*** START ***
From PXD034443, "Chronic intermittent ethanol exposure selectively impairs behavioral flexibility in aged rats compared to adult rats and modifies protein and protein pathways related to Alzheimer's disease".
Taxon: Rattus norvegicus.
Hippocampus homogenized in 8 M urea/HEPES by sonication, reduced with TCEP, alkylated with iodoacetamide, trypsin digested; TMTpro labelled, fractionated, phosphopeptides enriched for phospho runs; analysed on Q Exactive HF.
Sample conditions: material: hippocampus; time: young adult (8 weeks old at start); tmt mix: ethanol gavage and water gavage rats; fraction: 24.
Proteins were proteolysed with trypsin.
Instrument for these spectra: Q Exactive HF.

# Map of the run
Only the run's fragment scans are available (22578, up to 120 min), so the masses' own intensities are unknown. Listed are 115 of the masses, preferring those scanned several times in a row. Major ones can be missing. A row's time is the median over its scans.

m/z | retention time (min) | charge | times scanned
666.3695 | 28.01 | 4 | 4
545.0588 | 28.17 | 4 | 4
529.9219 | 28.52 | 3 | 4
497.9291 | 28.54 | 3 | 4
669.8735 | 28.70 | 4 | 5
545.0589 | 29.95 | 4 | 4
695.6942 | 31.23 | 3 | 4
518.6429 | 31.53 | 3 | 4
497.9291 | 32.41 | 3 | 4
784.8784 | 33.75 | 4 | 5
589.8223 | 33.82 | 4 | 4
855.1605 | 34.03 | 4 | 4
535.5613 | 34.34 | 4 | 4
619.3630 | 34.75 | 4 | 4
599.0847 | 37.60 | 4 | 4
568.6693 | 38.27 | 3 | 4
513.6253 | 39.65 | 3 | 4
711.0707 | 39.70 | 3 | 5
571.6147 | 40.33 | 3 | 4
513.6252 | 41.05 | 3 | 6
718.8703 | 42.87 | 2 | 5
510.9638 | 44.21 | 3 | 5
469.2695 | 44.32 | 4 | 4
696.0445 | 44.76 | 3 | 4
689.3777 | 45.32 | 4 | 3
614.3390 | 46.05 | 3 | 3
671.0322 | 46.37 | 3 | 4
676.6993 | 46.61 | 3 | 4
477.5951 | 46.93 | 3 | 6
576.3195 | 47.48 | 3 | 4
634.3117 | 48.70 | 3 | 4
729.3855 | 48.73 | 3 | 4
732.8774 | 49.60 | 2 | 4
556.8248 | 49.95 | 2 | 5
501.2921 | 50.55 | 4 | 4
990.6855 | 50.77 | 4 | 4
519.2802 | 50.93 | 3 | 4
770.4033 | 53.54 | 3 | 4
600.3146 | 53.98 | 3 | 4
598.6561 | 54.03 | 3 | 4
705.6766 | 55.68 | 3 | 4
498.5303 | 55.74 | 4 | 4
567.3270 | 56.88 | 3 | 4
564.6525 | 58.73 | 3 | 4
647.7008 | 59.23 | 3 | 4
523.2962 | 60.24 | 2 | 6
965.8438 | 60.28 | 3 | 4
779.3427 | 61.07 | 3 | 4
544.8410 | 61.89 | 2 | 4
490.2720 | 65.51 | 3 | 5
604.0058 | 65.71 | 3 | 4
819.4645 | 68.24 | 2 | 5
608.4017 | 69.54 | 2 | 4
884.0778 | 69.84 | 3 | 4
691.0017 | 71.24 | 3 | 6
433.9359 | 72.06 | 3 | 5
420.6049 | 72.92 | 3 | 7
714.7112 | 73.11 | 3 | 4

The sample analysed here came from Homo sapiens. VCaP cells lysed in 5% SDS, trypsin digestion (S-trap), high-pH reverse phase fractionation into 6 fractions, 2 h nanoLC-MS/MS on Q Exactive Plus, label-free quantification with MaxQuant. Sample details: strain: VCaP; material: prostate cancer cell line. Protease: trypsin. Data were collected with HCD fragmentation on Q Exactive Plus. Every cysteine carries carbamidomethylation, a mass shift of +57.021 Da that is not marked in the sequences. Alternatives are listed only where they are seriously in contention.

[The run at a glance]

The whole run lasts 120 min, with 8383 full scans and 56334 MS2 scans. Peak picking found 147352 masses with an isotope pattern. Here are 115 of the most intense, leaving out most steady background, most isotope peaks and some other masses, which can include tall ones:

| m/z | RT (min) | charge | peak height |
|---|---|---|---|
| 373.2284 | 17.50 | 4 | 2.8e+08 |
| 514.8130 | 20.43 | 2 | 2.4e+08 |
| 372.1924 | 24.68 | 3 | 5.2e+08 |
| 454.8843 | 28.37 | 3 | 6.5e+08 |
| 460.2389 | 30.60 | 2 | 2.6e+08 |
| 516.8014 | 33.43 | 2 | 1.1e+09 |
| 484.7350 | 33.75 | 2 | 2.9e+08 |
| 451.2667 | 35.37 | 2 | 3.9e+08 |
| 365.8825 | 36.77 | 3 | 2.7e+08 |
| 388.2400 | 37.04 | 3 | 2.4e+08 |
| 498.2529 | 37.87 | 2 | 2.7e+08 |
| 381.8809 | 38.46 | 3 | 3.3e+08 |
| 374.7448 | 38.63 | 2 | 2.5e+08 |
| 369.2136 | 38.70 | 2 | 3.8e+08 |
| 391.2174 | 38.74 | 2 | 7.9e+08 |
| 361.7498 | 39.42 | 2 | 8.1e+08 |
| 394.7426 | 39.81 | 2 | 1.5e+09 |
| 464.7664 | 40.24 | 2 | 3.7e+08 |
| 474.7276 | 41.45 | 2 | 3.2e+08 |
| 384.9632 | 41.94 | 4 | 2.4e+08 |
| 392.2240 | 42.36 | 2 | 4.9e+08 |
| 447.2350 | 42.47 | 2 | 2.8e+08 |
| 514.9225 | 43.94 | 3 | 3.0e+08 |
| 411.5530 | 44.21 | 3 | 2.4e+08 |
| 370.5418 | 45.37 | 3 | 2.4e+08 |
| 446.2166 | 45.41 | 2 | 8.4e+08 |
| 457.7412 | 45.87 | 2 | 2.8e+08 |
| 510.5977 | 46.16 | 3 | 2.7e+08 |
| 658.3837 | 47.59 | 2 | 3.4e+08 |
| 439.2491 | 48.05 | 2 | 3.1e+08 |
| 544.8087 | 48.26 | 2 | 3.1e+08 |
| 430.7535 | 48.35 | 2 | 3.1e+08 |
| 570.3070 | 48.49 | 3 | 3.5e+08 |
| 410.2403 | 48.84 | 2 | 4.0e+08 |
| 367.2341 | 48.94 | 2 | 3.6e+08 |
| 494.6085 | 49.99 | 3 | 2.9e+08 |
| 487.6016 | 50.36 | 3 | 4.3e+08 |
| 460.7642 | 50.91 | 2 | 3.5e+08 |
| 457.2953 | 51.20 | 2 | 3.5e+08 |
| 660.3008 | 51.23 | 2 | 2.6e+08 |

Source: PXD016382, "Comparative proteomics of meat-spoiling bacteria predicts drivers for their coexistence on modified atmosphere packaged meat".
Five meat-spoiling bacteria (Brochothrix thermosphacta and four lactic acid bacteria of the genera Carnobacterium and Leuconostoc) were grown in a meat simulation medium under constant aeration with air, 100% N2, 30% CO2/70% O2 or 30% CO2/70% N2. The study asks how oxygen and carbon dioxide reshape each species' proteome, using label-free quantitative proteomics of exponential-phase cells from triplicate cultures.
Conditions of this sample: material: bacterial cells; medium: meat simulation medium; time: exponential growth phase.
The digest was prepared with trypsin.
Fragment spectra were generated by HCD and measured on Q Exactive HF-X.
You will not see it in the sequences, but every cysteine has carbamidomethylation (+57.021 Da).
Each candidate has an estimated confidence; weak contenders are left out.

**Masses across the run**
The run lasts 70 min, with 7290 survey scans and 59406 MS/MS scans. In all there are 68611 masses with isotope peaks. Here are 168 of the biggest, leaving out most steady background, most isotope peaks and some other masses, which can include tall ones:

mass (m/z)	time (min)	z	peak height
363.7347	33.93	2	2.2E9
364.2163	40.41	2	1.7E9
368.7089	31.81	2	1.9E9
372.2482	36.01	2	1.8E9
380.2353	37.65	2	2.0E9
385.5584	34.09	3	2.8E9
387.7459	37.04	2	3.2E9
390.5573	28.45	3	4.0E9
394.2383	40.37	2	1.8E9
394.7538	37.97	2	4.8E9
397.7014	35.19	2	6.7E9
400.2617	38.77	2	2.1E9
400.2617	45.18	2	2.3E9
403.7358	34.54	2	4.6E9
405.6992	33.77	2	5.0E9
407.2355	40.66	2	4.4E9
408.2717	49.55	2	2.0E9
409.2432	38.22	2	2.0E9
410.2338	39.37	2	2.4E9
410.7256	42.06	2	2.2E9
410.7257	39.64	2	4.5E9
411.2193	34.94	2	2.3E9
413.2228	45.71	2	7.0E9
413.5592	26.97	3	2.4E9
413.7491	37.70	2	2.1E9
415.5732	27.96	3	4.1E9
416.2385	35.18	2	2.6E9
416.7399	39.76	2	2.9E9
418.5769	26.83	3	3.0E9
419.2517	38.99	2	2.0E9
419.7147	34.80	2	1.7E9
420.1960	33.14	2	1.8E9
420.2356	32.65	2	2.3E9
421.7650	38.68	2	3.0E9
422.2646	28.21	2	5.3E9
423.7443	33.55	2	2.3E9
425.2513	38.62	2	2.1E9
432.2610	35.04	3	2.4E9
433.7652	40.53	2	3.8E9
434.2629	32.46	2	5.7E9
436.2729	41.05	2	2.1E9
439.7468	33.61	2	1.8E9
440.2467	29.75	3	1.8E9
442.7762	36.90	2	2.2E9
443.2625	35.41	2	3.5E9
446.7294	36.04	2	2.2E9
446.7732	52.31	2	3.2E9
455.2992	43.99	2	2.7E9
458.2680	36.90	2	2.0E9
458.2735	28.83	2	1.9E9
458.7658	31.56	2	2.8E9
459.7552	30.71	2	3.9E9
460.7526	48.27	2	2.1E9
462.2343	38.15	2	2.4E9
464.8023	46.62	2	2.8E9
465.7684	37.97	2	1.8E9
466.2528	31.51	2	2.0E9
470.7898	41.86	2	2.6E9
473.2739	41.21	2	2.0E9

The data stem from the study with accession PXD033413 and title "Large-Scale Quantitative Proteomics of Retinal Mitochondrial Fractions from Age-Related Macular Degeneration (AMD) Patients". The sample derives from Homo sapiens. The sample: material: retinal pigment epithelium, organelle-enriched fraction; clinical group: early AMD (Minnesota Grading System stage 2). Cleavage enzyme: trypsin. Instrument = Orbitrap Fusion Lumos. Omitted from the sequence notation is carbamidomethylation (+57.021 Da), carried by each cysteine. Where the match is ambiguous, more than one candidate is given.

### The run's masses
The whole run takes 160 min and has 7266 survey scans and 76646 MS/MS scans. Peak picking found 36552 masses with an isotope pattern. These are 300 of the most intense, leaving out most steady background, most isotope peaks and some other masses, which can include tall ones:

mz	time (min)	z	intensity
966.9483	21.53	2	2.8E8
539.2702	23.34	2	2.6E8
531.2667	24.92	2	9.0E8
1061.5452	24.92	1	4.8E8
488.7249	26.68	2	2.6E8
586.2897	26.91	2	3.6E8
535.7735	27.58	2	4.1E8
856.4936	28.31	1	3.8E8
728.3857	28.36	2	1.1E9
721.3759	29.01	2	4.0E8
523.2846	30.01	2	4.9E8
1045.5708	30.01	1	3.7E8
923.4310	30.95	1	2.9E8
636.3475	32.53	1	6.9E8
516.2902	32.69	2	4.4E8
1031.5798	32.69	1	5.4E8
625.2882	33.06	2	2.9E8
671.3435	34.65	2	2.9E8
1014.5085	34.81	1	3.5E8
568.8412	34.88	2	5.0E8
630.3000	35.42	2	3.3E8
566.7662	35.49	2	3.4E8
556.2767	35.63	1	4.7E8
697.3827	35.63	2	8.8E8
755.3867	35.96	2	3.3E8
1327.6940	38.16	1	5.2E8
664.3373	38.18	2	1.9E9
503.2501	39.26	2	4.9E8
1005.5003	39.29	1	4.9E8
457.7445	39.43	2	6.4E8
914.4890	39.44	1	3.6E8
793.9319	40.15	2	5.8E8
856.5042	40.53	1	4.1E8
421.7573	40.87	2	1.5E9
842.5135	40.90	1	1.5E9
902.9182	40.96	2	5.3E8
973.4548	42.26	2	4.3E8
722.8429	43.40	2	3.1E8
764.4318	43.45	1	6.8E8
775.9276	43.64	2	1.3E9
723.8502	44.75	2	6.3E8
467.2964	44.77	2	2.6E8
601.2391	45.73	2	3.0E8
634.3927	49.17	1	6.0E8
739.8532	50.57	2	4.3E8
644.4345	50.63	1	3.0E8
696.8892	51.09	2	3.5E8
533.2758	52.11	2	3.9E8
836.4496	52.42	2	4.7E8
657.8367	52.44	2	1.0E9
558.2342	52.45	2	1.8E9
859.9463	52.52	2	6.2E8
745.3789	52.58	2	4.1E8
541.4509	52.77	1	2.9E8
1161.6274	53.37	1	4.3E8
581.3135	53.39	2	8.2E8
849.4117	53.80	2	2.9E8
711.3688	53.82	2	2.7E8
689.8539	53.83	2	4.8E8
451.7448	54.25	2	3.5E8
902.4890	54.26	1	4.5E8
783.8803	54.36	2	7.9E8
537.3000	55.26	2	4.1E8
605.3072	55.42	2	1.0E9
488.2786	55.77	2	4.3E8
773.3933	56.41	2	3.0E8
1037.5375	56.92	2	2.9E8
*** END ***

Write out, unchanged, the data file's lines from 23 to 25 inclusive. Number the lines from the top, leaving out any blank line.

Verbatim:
619.3630 | 34.75 | 4 | 4
599.0847 | 37.60 | 4 | 4
568.6693 | 38.27 | 3 | 4